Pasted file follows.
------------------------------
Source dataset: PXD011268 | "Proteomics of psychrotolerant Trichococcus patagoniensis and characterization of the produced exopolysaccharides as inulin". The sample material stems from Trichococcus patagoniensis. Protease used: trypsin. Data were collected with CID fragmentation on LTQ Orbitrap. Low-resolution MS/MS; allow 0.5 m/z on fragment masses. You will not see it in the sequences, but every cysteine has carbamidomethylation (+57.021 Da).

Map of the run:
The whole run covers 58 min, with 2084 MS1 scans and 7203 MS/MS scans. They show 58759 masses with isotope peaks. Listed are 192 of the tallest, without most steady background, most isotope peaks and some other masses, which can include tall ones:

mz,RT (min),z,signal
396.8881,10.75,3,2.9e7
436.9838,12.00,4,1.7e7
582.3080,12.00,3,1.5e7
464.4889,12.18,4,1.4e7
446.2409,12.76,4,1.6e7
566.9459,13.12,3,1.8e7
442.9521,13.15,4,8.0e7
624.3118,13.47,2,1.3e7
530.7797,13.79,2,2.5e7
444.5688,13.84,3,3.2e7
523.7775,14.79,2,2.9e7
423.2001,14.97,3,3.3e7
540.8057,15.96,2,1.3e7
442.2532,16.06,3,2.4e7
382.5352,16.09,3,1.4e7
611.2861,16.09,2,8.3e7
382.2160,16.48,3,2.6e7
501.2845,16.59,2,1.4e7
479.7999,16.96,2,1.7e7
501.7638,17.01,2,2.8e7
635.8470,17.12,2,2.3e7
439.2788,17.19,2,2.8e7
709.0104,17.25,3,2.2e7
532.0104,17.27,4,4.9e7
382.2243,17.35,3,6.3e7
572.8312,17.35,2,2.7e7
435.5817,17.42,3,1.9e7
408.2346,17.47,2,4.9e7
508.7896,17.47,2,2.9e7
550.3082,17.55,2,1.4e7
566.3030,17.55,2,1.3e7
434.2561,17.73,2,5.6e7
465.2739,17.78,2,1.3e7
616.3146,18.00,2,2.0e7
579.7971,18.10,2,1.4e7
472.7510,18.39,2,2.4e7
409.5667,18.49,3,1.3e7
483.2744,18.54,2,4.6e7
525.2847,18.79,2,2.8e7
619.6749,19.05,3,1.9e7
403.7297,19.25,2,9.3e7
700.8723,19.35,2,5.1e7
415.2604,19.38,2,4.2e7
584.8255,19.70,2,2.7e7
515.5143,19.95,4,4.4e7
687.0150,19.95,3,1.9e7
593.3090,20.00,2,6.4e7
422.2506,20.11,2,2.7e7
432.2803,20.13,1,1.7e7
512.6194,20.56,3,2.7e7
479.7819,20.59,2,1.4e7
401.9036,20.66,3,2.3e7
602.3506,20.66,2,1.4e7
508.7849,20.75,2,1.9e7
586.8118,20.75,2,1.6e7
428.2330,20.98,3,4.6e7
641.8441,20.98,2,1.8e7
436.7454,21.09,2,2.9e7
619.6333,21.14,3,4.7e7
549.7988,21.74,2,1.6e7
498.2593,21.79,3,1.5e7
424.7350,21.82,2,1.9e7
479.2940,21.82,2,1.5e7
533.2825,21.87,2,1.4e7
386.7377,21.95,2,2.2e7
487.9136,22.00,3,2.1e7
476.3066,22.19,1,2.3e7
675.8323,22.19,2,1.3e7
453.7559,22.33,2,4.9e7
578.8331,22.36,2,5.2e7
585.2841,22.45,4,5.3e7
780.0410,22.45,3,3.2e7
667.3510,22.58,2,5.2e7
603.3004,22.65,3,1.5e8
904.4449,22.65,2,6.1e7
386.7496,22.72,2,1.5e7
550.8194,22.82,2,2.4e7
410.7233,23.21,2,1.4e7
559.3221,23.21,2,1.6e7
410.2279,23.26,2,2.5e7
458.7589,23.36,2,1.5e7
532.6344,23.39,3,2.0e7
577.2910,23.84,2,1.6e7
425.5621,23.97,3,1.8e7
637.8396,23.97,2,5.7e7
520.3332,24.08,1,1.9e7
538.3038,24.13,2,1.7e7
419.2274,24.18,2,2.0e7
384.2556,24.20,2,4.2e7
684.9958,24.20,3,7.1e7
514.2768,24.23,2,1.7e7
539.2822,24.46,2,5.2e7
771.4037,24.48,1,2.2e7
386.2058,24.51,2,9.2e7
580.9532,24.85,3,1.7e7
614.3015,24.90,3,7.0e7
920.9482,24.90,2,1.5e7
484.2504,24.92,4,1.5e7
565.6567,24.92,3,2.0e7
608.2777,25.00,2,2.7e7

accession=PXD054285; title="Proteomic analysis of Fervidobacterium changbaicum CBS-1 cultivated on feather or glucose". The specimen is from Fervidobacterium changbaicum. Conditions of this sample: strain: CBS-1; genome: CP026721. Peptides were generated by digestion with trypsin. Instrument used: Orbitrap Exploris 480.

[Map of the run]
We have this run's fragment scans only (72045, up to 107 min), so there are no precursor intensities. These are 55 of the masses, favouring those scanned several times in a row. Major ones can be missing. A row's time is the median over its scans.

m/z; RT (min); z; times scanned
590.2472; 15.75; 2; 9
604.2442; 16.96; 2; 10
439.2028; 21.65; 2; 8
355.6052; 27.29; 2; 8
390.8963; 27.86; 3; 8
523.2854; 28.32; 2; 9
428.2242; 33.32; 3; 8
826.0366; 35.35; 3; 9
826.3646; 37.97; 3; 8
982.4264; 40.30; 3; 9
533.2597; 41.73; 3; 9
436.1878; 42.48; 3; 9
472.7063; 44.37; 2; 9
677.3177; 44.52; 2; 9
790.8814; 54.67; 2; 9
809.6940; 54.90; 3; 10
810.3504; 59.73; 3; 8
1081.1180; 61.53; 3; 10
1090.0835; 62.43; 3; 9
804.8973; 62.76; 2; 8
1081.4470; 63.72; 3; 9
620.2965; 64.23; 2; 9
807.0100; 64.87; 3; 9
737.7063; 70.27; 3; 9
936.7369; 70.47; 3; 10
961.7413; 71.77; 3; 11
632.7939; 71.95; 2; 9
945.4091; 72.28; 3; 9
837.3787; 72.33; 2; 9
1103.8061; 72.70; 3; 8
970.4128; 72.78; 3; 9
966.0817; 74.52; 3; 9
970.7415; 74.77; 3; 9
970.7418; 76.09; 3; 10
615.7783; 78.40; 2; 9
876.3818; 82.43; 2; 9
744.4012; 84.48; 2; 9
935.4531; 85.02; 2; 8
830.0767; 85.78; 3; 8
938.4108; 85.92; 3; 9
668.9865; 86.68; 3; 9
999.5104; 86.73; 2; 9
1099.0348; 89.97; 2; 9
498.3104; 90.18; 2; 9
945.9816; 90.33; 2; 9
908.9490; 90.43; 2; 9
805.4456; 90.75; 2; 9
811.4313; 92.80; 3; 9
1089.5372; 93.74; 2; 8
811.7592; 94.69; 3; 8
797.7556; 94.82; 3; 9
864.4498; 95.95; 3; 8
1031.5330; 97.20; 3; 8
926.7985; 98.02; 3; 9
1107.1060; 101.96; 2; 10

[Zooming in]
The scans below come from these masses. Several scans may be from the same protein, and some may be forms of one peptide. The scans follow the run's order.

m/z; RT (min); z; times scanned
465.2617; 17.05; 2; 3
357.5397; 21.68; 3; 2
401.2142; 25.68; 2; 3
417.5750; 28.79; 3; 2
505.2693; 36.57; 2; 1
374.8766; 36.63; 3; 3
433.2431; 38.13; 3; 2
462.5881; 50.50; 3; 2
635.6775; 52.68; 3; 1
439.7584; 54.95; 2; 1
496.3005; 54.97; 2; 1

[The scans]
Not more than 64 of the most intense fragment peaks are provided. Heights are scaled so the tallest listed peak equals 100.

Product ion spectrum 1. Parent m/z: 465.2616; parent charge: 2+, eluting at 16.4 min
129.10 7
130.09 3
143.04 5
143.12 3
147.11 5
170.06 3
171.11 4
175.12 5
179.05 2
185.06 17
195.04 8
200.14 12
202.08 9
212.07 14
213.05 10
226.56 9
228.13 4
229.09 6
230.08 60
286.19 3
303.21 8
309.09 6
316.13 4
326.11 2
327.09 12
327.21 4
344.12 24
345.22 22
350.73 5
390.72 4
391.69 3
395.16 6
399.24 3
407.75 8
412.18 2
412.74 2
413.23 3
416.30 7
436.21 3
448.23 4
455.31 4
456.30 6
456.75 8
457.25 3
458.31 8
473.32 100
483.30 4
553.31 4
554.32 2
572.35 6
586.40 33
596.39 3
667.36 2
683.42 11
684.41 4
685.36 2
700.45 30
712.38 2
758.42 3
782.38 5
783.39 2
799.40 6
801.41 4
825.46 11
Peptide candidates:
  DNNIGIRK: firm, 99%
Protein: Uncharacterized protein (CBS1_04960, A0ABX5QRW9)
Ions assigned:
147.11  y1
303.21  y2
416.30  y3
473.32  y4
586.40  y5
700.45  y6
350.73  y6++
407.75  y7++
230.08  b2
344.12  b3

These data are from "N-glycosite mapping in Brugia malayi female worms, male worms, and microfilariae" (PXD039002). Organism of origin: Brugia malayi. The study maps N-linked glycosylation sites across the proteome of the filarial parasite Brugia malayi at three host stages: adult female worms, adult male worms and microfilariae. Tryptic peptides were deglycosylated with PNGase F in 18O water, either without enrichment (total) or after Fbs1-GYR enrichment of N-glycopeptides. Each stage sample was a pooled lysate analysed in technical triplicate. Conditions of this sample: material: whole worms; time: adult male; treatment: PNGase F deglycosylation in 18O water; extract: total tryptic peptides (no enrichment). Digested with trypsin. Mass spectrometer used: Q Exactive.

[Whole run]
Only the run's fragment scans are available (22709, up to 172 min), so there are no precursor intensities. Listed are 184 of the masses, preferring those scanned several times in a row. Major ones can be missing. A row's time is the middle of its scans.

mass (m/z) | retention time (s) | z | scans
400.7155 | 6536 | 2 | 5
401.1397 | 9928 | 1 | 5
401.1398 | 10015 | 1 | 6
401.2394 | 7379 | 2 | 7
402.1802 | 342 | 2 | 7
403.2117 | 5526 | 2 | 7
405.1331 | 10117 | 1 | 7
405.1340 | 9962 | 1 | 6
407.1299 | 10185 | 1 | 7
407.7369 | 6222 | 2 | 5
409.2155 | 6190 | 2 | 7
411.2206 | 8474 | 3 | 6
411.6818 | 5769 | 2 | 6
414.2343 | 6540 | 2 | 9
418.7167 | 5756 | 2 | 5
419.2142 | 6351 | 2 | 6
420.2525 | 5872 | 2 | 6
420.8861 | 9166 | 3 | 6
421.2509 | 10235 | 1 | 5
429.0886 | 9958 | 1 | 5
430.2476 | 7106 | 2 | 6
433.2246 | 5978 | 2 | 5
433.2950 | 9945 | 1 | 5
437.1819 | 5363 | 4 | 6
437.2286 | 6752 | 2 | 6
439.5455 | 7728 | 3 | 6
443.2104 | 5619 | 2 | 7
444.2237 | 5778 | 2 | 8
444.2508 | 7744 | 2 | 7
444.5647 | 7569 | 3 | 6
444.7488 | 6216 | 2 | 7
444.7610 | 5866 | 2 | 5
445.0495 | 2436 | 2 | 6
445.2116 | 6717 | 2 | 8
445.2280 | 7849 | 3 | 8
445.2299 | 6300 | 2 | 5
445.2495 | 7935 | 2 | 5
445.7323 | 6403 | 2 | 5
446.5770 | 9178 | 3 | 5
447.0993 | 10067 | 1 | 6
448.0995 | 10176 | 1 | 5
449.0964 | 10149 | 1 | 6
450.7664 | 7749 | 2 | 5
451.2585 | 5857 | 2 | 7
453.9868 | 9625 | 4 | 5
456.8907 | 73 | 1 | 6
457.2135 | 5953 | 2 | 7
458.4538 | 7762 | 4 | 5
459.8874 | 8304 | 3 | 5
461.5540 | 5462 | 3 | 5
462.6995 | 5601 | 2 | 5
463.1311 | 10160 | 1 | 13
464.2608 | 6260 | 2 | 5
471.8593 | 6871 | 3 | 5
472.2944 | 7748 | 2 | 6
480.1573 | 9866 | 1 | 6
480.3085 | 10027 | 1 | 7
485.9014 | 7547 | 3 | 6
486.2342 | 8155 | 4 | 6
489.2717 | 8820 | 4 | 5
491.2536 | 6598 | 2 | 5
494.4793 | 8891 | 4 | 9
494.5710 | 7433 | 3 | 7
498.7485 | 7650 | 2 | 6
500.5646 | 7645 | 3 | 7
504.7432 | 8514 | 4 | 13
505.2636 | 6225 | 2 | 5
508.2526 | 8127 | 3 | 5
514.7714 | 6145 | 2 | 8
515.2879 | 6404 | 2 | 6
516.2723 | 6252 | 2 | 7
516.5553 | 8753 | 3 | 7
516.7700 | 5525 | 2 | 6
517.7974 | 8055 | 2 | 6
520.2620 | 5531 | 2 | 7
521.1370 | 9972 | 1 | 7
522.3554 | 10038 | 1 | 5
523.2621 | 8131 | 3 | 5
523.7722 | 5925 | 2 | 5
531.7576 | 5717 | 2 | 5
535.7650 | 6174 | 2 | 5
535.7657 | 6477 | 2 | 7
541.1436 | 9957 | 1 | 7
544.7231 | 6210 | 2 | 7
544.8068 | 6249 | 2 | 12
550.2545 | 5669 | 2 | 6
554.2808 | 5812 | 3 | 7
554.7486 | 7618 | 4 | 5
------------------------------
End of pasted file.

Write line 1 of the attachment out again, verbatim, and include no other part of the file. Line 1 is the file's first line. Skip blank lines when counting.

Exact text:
Source dataset: PXD011268 | "Proteomics of psychrotolerant Trichococcus patagoniensis and characterization of the produced exopolysaccharides as inulin". The sample material stems from Trichococcus patagoniensis. Protease used: trypsin. Data were collected with CID fragmentation on LTQ Orbitrap. Low-resolution MS/MS; allow 0.5 m/z on fragment masses. You will not see it in the sequences, but every cysteine has carbamidomethylation (+57.021 Da).